Family Dinner Can Be All Fun and Games

A family enjoying dinner together

Even if our kids are old enough to stay seated, many of us want to achieve more than a simple family sit-in and actually make family dinnertime a joyful time of day.

At our house, usually at the prompting of our eldest child, a.k.a. my husband Andrew, we play games that keep the conversation fresh and the dinner table lively. Some of these games also help children develop their vocabulary, spelling or counting skills, and of course, their social skills:

Speech Club: This is our daughter Celia’s favorite game.  Each family member has to talk for 30 seconds (use a timer) without preparation on a topic someone else chooses without saying “um” or “like” or pausing for more than 2 seconds. Subjects can include anything from eggs to Italy to autumn.

Progressive Story: My 10-year-old nephew Clark wants to play this game whenever he eats at our house, and it’s a great one for large family gatherings. The family tells a story with everyone at the table going around and adding just one word.  When someone wants to end the story they can say “period.”  The stories can be hilarious (especially if you do what we’ve done and ban “potty talk” at the table, lest all the words involve a bodily function).

“Made You Say”:  My husband Andrew developed a silly family dinner game that really gets the kids talking about their days.  Andrew asks them different questions that all begin with, “Tell me something that happened today that made you say…”  The last word ranges from “huh?” to “cool!” or “darn!”, or “that’s weird.”  It’s amazing how this simple game has inspired them to share stories about their day and chime in on dinner table talk.  They often request the “Made You Say” game.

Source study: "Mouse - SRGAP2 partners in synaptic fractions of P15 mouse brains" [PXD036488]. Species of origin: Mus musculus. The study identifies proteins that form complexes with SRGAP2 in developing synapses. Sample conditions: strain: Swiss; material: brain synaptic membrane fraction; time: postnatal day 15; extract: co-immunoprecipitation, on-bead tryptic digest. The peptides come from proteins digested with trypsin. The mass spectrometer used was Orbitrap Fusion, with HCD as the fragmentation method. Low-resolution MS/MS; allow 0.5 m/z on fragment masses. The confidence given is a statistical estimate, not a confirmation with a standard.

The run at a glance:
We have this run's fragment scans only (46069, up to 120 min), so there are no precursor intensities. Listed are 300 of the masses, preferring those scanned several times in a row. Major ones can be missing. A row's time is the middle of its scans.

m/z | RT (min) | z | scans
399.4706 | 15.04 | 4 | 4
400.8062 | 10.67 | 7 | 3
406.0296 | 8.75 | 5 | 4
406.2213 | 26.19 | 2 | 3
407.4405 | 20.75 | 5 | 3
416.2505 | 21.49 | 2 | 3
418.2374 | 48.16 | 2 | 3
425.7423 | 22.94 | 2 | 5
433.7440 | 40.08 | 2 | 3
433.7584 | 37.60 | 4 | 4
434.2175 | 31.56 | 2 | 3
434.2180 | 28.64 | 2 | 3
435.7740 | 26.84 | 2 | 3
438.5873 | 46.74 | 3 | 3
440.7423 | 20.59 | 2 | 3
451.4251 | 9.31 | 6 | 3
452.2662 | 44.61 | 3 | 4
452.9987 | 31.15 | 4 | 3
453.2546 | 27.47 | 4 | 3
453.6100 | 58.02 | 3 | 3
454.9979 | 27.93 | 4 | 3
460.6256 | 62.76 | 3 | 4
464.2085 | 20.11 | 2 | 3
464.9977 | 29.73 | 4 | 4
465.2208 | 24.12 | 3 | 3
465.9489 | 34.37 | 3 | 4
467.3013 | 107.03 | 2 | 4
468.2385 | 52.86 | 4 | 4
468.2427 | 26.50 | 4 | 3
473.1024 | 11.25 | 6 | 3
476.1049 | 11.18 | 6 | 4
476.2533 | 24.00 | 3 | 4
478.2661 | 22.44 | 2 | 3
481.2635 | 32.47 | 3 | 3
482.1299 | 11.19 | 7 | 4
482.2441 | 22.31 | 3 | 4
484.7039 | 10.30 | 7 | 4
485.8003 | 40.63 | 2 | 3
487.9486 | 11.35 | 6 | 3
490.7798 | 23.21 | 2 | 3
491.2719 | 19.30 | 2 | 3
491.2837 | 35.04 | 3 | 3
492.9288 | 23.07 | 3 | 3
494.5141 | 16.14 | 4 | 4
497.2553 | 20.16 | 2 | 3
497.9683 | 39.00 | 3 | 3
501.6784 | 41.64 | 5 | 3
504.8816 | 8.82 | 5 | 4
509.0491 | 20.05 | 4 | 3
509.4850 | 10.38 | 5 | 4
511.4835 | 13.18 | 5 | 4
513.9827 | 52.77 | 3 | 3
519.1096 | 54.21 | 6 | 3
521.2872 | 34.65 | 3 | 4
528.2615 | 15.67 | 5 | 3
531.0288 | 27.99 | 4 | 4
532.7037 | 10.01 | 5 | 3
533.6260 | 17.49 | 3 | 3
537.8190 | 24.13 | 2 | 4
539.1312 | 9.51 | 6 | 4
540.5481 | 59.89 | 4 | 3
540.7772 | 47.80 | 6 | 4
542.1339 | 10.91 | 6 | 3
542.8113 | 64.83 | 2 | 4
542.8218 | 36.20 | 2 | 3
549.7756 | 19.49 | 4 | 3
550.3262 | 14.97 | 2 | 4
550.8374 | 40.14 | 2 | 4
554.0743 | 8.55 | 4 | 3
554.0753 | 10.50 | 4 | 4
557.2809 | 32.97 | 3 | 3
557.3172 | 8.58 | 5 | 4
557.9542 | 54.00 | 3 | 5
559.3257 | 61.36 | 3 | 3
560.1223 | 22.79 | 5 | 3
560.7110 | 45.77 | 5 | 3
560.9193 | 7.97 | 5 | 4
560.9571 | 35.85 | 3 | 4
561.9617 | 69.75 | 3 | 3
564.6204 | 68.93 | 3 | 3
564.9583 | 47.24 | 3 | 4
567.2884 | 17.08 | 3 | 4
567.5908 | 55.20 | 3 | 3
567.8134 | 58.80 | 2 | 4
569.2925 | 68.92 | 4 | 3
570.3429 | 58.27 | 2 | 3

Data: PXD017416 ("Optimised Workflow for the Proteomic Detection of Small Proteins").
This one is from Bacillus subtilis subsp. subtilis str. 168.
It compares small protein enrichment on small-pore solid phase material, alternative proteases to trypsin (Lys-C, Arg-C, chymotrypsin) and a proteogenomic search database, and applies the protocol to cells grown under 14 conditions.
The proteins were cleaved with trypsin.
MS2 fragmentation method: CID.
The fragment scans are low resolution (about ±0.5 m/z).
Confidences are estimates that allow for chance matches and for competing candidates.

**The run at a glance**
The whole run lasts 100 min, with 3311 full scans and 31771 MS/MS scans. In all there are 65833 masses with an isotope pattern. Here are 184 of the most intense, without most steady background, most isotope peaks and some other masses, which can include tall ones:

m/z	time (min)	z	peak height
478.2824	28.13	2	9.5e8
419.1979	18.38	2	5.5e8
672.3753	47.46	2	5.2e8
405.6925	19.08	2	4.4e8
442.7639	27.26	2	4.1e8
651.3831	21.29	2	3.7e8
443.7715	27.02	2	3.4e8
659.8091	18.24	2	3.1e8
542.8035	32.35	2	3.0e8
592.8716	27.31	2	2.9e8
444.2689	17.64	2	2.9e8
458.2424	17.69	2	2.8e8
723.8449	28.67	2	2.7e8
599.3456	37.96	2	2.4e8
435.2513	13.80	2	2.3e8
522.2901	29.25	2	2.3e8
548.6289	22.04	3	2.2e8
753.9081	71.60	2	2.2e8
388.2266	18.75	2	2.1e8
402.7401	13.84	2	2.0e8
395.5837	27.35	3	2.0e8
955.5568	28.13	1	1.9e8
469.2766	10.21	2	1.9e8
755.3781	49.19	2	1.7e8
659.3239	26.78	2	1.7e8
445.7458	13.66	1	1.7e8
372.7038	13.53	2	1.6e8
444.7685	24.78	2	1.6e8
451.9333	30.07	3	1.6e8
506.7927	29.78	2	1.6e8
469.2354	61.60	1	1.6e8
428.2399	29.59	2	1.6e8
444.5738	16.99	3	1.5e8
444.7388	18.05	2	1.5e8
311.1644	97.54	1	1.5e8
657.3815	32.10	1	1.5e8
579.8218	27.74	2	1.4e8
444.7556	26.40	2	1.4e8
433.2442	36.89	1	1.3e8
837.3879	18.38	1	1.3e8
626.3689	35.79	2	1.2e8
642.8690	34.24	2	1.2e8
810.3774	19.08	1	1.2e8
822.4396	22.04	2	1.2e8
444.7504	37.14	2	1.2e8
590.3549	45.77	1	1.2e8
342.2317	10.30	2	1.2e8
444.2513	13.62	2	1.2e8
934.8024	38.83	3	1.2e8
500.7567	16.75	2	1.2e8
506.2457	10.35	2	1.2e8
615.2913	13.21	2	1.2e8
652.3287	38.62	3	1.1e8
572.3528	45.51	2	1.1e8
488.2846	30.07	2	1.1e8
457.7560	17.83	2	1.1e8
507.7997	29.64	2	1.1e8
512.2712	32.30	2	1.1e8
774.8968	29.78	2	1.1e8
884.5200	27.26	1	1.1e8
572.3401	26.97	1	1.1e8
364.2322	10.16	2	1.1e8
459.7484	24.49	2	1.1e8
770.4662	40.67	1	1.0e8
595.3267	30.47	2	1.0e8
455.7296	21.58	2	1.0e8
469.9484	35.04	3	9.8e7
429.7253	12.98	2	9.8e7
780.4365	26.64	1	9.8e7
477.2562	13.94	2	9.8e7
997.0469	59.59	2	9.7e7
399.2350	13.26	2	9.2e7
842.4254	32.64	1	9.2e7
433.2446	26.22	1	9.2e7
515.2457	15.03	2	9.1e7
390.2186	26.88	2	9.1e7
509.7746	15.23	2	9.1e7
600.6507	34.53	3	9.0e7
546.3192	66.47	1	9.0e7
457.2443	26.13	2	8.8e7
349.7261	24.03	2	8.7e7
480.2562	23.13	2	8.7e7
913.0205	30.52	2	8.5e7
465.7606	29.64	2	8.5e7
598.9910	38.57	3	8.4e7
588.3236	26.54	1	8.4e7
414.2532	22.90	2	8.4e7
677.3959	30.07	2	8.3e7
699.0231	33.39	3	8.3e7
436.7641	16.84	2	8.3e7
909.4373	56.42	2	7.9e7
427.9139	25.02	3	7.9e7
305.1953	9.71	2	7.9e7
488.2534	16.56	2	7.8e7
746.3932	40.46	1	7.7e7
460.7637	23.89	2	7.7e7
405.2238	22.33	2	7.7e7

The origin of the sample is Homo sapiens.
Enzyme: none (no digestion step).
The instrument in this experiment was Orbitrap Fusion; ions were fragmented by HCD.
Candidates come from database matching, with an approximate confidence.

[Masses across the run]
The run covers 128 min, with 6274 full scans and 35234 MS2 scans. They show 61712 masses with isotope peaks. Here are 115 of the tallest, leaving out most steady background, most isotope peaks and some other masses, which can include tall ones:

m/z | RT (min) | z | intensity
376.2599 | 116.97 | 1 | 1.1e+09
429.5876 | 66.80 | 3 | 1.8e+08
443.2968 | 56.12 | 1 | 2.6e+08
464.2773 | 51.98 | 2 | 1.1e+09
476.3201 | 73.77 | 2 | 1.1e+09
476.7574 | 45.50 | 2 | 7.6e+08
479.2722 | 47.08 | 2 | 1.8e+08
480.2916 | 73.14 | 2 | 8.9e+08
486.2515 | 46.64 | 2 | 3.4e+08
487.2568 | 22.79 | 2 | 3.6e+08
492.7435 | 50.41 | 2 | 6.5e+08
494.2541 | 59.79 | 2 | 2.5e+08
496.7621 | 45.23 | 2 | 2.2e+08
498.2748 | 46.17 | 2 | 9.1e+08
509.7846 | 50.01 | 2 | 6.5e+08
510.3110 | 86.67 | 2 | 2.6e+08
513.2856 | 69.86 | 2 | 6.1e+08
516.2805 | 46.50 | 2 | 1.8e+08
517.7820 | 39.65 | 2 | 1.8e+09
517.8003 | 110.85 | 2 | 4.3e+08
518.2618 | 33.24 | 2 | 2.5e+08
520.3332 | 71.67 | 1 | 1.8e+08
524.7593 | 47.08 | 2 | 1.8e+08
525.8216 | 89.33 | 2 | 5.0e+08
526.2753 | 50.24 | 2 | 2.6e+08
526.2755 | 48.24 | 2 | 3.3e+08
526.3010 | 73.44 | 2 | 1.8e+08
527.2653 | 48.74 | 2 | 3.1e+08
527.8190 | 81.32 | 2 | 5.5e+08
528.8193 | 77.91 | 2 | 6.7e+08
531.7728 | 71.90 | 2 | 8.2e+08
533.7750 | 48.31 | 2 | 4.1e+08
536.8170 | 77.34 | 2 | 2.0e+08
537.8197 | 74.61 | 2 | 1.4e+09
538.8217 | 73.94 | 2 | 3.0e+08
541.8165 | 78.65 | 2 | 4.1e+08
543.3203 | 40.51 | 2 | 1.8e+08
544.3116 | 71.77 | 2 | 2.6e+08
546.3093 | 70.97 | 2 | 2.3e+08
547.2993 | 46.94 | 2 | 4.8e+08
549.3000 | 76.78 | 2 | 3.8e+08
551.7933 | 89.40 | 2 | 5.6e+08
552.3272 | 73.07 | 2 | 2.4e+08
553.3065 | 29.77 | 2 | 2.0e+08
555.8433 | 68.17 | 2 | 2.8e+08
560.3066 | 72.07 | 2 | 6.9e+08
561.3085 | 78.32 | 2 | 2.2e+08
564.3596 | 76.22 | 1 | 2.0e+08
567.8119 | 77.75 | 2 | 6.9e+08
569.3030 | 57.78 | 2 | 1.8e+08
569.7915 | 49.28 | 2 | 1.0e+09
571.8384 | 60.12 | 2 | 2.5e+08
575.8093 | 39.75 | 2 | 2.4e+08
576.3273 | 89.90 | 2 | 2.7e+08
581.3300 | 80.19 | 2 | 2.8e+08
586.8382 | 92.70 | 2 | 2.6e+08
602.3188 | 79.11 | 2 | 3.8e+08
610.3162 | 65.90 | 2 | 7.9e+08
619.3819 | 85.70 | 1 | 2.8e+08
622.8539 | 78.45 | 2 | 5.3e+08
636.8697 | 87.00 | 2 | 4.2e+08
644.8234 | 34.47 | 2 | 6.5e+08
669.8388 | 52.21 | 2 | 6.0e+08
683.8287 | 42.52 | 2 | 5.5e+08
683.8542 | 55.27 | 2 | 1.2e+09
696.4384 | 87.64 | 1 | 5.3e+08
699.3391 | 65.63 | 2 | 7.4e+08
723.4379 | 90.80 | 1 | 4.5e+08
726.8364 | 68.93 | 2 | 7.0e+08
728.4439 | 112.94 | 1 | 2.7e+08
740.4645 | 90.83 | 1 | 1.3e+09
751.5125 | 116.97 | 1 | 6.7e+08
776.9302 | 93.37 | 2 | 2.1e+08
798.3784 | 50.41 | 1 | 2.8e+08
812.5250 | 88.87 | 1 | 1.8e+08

Here are a few family dinner games suggested by other parents on The Six O’Clock Scramble Facebook page:

Alphabet Game: “We have young kids – so we do alphabet games. Everyone goes around (in order) and names a word that starts with A, the next person with B, so forth. As they get older, they can also spell the word.”
Beverly Cook Halperin, Plano, TX

Spin the Dreidel: “We spin a dreidel to get my almost 4-year-old son to eat. He eats the meat, veggies, starch or drinks water based on what letter the dreidel lands on. My 6-year-old daughter came up with this idea last winter, and it works well.”
Tracie Cohen, Singapore

Guess the Animal: “We do an animal guessing game, kind of like twenty questions but with actual answers to keep things easier for the little ones. This works great until my husband picks an animal no one knows, like a wallaroo.”
Trudi Benford, Washington, DC

Food Mash: “We play a game we call ‘Food Mash.’ It works best with three people. Everyone thinks of a basic ingredient (preferably unprocessed, but certainly no more complicated than a condiment) but keeps the item to themselves. Then we all announce our items and collaboratively try to think up a dish that would be somewhat palatable featuring all of the ingredients (we allow the addition of other minor ingredients). More often than not, we can think of something we’d all eat.”
Molly Thompson, Bozeman, MT

There are, of course, some meals where the kids just don’t feel like talking much, and others where they won’t stop interrupting each other and us.  But we find the meals where we all happily engage in conversation to be some of the most memorable times for us as a family.

By the way, If you’re having too much fun at the table to end the meal, extend it by serving these delicious Pumpkin Chocolate Chip Cornmeal Muffins for dessert.

What games keep your family happily seated and engaged at the table? Please share here or on The Scramble Facebook page.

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